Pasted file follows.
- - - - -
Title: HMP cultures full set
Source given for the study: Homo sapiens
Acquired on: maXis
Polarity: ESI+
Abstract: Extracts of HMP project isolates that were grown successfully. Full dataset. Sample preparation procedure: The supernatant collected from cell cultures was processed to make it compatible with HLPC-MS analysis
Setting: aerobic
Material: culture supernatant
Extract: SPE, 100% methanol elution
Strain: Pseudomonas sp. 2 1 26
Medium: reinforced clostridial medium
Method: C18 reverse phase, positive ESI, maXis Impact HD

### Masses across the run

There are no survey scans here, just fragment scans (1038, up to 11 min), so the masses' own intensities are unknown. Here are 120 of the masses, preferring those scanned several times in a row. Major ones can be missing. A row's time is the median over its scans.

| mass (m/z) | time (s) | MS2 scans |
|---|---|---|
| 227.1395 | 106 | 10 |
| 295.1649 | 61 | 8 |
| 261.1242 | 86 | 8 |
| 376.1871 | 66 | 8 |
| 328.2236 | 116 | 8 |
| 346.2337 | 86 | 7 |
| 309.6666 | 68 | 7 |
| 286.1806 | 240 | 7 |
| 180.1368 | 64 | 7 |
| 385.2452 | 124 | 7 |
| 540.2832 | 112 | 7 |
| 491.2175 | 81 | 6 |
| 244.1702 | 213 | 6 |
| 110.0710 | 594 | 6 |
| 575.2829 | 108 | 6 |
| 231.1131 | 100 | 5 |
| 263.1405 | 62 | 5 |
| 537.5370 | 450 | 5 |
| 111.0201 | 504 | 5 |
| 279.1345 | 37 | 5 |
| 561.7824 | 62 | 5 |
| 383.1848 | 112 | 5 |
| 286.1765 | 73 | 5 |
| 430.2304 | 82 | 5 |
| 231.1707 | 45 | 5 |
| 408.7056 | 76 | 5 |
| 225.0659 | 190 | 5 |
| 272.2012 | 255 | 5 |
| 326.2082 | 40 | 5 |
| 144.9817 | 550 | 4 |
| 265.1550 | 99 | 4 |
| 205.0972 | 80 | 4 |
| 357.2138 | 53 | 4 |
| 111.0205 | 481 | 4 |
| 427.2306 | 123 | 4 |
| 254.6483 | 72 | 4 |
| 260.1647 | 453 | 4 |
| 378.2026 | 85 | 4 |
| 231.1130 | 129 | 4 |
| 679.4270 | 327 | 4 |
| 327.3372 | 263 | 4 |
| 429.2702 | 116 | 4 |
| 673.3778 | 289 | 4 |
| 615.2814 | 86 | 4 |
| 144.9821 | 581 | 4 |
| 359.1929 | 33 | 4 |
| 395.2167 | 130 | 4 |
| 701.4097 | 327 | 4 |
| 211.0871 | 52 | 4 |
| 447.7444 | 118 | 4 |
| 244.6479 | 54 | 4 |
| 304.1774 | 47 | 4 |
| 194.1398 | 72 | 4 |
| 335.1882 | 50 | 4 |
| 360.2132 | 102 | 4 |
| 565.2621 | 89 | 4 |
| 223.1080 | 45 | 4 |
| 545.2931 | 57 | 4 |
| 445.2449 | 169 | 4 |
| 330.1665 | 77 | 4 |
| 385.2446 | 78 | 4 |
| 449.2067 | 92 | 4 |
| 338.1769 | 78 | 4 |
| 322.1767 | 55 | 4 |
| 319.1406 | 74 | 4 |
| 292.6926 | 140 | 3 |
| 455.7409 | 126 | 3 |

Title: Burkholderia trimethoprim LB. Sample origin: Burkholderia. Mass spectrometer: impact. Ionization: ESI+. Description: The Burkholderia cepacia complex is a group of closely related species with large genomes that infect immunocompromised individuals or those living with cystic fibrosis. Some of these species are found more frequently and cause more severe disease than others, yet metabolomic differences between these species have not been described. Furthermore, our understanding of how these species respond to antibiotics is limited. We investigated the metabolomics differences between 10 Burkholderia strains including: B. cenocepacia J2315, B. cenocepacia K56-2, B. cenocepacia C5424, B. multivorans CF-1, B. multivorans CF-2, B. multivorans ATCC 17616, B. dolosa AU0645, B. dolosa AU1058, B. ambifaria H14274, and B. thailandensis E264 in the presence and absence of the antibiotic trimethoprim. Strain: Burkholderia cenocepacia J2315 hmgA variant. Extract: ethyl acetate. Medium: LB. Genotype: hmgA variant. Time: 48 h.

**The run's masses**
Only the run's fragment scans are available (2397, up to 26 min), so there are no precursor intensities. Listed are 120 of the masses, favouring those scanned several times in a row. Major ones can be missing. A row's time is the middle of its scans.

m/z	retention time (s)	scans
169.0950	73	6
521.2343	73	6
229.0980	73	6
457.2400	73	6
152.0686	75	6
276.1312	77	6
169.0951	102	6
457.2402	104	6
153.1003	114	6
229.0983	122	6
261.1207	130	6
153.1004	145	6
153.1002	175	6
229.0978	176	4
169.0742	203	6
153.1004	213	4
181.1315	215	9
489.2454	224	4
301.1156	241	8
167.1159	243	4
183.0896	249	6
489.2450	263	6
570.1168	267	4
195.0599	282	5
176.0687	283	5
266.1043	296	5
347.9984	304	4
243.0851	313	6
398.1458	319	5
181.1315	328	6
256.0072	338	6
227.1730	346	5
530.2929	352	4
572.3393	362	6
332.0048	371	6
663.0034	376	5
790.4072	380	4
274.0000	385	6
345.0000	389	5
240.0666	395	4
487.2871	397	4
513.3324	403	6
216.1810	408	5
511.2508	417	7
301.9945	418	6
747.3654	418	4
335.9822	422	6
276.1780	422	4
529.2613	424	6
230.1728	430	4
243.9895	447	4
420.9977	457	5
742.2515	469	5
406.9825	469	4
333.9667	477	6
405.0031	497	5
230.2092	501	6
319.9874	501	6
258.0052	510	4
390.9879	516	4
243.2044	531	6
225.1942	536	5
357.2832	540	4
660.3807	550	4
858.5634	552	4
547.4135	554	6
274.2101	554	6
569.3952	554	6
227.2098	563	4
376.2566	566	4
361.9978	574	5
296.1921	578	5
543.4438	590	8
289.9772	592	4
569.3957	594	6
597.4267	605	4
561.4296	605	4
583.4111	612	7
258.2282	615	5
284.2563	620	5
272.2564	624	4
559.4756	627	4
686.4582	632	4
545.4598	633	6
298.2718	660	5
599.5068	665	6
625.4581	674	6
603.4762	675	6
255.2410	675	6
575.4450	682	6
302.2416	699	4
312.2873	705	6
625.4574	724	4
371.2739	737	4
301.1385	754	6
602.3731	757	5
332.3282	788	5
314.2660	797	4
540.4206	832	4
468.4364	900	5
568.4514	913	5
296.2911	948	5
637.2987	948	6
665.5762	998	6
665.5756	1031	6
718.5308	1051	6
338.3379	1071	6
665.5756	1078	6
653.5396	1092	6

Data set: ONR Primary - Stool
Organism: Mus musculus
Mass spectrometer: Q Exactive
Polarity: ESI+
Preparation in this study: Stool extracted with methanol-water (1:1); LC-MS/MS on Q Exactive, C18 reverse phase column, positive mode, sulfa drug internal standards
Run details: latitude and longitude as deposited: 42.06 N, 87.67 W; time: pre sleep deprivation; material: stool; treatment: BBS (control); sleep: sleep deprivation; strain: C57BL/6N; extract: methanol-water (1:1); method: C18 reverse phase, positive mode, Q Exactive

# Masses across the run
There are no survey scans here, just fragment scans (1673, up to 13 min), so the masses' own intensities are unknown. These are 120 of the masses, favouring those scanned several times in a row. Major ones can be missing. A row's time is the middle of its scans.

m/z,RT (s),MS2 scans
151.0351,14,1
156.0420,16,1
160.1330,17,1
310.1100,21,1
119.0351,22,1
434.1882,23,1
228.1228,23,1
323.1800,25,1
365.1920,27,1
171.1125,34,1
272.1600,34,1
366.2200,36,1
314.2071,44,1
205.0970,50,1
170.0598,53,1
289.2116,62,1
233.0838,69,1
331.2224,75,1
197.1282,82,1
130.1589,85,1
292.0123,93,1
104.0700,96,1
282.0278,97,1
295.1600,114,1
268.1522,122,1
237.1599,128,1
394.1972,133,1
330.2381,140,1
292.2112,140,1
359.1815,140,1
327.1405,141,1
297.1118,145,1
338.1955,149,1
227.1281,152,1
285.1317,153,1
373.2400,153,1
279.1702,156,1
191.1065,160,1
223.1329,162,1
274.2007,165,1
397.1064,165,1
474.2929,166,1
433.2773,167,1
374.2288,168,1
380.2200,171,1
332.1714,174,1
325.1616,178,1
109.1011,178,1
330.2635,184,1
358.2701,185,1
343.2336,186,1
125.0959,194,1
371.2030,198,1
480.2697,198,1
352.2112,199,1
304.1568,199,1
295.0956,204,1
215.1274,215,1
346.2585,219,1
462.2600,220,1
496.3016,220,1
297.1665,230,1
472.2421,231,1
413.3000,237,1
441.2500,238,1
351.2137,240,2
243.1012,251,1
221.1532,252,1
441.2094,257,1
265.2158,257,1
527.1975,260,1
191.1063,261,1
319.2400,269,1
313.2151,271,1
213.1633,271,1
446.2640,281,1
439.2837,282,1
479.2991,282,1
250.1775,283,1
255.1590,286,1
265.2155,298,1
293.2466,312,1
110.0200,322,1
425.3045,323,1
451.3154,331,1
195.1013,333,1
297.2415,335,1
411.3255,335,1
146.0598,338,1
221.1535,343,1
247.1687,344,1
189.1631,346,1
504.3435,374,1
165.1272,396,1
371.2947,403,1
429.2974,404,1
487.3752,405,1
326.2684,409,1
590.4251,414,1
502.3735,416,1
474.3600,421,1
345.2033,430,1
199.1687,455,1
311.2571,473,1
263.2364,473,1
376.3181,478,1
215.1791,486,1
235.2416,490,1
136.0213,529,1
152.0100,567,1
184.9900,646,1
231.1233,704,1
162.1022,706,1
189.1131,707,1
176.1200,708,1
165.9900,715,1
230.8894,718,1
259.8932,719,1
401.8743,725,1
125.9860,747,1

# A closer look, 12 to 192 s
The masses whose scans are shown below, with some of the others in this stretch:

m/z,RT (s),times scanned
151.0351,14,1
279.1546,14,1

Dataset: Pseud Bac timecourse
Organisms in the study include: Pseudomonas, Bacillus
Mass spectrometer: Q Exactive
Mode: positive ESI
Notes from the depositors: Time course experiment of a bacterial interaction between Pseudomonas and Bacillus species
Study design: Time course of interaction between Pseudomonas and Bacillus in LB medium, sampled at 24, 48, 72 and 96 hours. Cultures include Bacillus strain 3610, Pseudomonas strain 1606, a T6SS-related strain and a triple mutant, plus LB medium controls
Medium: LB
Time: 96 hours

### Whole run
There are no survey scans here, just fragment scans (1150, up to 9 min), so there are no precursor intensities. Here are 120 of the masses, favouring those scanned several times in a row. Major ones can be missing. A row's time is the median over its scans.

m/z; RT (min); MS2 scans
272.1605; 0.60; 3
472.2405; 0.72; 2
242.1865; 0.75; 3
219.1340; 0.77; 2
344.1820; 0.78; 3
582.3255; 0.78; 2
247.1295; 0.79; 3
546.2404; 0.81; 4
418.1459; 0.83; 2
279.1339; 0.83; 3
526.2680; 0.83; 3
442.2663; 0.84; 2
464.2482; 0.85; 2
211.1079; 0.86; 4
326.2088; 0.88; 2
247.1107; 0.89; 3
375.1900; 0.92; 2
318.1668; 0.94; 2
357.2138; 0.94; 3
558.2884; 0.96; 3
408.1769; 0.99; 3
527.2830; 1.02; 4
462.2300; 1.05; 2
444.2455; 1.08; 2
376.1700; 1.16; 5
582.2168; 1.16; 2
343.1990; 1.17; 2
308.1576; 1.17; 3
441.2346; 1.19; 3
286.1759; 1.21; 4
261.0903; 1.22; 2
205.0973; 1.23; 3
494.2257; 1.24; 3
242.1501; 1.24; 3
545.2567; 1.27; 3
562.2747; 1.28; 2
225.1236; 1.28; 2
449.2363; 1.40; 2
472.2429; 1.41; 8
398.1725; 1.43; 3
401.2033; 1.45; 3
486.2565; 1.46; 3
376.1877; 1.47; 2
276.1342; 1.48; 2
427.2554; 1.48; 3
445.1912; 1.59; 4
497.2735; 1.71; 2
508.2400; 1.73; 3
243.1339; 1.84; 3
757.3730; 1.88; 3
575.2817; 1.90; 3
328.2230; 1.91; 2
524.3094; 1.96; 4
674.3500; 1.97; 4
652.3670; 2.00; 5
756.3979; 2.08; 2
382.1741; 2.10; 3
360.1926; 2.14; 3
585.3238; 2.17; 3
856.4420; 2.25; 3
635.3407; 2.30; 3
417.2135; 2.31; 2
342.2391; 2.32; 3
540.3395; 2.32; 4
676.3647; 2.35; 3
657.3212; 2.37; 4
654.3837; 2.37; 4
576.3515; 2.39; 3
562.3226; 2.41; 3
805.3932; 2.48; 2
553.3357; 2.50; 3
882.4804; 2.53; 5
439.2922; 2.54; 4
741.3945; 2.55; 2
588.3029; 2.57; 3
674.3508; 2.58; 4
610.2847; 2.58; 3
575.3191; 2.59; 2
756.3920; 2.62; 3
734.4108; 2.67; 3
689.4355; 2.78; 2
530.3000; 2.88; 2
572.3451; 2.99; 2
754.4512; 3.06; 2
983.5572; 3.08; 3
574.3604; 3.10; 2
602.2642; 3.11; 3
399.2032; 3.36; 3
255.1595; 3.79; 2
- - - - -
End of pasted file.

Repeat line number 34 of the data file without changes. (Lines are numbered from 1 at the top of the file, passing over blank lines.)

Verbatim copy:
| 111.0201 | 504 | 5 |